It might surprise you that almost 40% of all internet traffic comes from bots. While a majority of this traffic comes from Googlebot (Google’s web crawler) and Microsoft’s Bingbot, a lot of them are bots with malicious intent that can slow your web site’s performance or worse, launch malicious attacks to your database server.
So, when talking about bot traffic, there are good bots that are really beneficial to your site. Of course, you wouldn’t want to accidentally block Googlebot, or else you can’t get your website to rank on Google. Then, there are also bad bots that can cause significant, even permanent damages to your site’s reputation.
The question is, how can we differentiate between the two? How can we effectively manage bad bots while allowing good bots to operate optimally on our site?
Here, we will focus on answering these two questions, and we’ll discuss how to tell the difference between good and bad bots, and how to manage them properly.
Without further ado, let us begin.
What Is a Bot?
A bot, or to be more exact, an internet bot, is a software or program that is programmed to perform a specific automated task(s). A key characteristic of bots is that they are automated: they can perform what they are programmed for without the intervention of human users/programmers.
Typically bots are programmed to do relatively simple, repetitive tasks, but today’s bots can perform more complex tasks and are getting better at mimicking human behaviors. Bots usually operate over a network. As discussed, there are good, useful bots like the search engine crawler bots that index websites’ content for the search engine, but there are also bad, malicious bots that are programmed with ill intent.
Knowing The Good Bots
It’s no secret that the term ‘internet bots’ has got quite a negative reputation due to the presence of the malicious bots causing various cybersecurity threats. However, as discussed, there are a lot of good bots on the internet that are going to provide various benefits for your site and your business.
Here are some of the major types of good bots you should know:
- Search engine crawlers
The most common and most well-known type of good bots is the search engine crawler bots, especially Googlebot, but also crawler bots from other search engines like Microsoft’s Bingbot, Yahoo Bot, and Amazon’s Alexa Bot.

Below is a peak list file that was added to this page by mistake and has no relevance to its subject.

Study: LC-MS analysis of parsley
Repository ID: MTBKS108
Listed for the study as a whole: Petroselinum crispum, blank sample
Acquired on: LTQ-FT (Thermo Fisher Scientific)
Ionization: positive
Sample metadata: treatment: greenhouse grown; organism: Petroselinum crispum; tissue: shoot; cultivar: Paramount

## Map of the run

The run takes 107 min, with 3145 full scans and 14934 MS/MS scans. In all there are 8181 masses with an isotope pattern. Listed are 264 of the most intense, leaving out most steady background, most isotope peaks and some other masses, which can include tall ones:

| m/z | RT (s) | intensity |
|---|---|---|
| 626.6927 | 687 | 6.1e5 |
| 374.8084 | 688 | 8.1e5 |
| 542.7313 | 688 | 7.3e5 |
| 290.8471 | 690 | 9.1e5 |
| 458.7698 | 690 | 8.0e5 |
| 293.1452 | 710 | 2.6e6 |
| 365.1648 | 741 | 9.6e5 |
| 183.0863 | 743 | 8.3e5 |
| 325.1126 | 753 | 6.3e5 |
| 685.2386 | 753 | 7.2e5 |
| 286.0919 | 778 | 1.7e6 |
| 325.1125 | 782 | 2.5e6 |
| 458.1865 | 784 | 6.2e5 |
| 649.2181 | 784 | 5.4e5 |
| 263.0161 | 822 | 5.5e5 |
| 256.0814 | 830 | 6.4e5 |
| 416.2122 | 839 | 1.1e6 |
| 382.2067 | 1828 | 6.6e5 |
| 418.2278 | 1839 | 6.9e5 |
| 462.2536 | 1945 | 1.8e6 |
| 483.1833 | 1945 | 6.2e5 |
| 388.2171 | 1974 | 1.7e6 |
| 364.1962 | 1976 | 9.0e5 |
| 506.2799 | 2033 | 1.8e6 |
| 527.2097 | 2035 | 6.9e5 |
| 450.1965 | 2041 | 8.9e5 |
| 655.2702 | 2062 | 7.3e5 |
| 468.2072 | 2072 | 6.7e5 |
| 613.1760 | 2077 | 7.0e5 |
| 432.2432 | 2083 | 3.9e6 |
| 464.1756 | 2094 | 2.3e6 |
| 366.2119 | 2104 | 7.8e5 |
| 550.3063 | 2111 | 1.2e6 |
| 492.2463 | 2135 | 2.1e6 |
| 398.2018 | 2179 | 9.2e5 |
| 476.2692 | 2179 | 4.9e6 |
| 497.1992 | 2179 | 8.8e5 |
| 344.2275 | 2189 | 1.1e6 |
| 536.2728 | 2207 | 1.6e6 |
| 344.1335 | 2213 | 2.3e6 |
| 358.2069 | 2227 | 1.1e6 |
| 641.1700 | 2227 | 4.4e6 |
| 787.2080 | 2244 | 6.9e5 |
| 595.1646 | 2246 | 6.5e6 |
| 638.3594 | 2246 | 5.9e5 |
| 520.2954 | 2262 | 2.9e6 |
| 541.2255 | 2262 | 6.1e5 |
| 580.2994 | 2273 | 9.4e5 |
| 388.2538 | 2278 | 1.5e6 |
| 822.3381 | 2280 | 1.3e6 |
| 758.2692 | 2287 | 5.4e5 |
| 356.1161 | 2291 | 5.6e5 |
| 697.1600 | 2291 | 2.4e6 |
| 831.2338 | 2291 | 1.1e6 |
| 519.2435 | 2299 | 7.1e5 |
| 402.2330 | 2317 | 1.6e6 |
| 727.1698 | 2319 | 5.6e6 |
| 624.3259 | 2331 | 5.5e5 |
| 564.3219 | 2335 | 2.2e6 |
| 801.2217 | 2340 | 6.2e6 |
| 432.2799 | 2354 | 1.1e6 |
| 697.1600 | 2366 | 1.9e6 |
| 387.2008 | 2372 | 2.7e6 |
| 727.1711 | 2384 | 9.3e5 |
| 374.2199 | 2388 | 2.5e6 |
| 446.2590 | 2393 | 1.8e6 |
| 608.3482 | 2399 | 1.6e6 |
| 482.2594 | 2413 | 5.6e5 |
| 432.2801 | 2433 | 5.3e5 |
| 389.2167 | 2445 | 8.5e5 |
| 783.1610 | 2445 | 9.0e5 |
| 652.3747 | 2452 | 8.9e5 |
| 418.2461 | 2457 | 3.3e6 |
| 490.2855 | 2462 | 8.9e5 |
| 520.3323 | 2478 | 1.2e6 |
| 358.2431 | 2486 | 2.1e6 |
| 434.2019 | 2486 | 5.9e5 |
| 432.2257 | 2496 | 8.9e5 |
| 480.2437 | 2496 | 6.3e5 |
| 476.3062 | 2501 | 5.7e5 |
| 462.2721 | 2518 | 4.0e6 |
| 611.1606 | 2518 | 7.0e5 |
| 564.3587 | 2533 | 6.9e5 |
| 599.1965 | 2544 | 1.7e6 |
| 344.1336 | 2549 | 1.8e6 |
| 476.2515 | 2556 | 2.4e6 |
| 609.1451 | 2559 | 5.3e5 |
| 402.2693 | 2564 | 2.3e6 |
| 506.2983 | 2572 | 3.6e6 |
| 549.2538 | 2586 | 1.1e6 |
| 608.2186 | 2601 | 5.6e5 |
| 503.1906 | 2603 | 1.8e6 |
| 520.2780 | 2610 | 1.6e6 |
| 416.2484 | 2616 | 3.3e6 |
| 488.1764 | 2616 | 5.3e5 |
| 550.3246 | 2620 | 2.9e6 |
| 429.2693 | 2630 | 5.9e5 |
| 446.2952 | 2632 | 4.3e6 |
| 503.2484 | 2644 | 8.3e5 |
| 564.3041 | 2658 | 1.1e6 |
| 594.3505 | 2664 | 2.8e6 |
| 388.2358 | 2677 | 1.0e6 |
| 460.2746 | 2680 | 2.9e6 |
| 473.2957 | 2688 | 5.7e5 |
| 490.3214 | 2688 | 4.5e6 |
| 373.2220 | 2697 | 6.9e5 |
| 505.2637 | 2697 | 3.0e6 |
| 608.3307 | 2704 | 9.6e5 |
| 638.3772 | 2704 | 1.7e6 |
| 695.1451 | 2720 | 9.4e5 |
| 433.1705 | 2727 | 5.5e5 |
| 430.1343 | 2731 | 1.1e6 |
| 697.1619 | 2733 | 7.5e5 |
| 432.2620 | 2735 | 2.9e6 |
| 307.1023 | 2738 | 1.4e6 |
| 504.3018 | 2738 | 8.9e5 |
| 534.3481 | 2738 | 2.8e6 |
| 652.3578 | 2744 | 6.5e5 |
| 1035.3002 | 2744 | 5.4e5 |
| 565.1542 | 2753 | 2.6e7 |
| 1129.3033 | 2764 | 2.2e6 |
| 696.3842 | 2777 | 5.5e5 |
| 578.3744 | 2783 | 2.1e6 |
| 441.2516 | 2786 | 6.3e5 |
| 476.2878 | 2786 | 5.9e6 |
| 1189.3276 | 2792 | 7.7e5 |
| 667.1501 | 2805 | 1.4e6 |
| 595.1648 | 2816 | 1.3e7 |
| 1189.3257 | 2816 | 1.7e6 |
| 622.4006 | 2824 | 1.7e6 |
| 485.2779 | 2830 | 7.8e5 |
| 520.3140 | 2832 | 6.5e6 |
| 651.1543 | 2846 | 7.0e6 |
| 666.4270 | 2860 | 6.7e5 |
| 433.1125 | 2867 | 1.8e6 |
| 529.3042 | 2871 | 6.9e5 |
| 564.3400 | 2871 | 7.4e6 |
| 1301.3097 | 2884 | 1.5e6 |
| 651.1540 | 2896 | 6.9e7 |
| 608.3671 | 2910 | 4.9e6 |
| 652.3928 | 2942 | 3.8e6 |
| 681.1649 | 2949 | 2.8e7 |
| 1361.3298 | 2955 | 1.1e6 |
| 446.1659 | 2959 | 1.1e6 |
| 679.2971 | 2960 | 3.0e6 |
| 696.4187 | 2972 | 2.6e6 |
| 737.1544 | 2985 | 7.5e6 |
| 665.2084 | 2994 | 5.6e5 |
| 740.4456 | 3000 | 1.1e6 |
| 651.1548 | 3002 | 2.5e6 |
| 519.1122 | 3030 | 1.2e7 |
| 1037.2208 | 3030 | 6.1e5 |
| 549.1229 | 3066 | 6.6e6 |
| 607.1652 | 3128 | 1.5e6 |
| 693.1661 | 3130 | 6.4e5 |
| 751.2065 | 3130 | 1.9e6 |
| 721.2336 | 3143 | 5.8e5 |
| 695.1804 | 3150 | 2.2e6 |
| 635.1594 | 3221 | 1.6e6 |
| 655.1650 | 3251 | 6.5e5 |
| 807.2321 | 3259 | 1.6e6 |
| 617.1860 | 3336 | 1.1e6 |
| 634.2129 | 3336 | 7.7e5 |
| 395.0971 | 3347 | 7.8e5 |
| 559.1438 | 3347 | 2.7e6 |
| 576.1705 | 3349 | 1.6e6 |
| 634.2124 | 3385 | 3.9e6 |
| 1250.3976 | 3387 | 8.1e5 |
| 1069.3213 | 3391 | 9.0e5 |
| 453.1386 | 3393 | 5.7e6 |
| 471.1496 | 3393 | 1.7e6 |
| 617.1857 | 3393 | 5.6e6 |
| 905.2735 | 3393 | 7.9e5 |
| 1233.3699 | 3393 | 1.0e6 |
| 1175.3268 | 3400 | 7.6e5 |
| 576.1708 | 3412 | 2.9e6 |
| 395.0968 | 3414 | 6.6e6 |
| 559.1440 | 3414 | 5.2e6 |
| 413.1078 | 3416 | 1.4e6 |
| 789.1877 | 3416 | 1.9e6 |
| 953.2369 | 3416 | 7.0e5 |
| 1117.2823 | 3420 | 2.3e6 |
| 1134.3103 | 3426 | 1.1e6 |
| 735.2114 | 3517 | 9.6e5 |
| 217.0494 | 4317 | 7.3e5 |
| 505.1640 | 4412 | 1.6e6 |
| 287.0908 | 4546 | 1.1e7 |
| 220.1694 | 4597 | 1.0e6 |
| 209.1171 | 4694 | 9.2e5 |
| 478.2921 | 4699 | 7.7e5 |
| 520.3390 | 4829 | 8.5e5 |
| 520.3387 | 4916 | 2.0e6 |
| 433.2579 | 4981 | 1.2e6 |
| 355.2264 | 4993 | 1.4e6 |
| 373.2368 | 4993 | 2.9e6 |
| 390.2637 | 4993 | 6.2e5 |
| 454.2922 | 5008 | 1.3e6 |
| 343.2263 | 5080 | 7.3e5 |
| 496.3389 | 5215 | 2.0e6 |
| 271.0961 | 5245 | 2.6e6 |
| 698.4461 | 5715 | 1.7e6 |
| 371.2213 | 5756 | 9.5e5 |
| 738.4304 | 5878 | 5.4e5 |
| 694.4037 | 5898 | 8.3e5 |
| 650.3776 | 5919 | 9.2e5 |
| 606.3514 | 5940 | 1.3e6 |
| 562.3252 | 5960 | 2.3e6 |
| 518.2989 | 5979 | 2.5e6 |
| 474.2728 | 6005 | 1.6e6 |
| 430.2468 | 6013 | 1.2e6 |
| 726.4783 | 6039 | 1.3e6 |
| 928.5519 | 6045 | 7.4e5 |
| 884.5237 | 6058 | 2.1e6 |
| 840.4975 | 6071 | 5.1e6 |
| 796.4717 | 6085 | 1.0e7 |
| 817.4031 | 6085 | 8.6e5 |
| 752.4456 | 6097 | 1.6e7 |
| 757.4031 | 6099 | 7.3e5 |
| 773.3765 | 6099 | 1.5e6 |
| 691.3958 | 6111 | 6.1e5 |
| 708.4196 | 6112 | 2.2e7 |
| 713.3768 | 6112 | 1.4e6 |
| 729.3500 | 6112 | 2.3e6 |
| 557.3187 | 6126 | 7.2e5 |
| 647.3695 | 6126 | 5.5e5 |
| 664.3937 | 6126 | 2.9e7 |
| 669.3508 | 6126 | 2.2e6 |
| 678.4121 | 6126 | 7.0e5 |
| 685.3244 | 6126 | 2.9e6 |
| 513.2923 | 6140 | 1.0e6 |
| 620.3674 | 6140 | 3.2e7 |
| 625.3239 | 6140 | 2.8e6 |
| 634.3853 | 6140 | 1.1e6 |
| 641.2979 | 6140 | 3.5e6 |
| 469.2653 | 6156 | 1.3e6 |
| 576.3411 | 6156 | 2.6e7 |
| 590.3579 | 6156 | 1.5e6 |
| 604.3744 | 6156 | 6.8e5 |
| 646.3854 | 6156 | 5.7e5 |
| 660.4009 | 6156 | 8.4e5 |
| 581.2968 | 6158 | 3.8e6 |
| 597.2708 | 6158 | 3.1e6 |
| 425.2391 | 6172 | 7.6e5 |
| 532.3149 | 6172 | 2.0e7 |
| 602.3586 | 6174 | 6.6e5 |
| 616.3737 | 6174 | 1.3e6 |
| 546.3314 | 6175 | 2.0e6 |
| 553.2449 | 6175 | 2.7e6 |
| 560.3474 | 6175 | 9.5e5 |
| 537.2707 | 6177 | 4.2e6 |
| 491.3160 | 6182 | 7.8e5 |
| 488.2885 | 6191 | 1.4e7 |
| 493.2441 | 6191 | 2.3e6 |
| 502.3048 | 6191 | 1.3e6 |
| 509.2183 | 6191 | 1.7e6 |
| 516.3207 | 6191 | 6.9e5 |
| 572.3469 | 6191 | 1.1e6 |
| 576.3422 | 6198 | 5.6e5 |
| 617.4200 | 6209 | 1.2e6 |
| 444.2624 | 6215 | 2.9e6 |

Their main, if not only task is to crawl as many web pages as they can to index the pages, so these pages can be listed (and ranked) on the search engines.
- Vendor bots/partner bots
Bots that come from vendors you use. For example, if you use PayPal gateway on your site, then PayPal’s IPN bot will operate on your site to carry out transactions and perform other essential operations.
- Social network bots
Like Facebook Bot, they give visibility to your website and drive engagement on the respective social media platform.
- Monitoring bots
Like Pingdom or Uptime.com, are bots that monitor your site’s uptime and the site’s overall health. These bots periodically check on your site’s load time, status, and downtime duration (if any).
- Aggregator bots
Bots that collect information from your website and recommend certain pages on news aggregator sites and RSS. Examples include Google Feedfetcher and WikioFeedBot.
- Backlink checker bots
For example bots by SEO solutions like Ahrefs and SEMRush. These bots check the links coming to the website so marketers can use this data to improve their SEO strategy.
- Copyright/DRM bots
These bots monitor the content’s Digital Rights Management (DRM), images, videos, and other content on web pages to monitor whether a page is using copyrighted content without permission.
As we can see, depending on the objective of your site, these bots can be very beneficial and you shouldn’t block their activities.
Nevertheless, even good bots when not managed well can use up your site’s resources and slow down your site (or even cause server failure). We should also carefully monitor their activities and manage them when necessary.
Knowing The Enemy: Bad Bots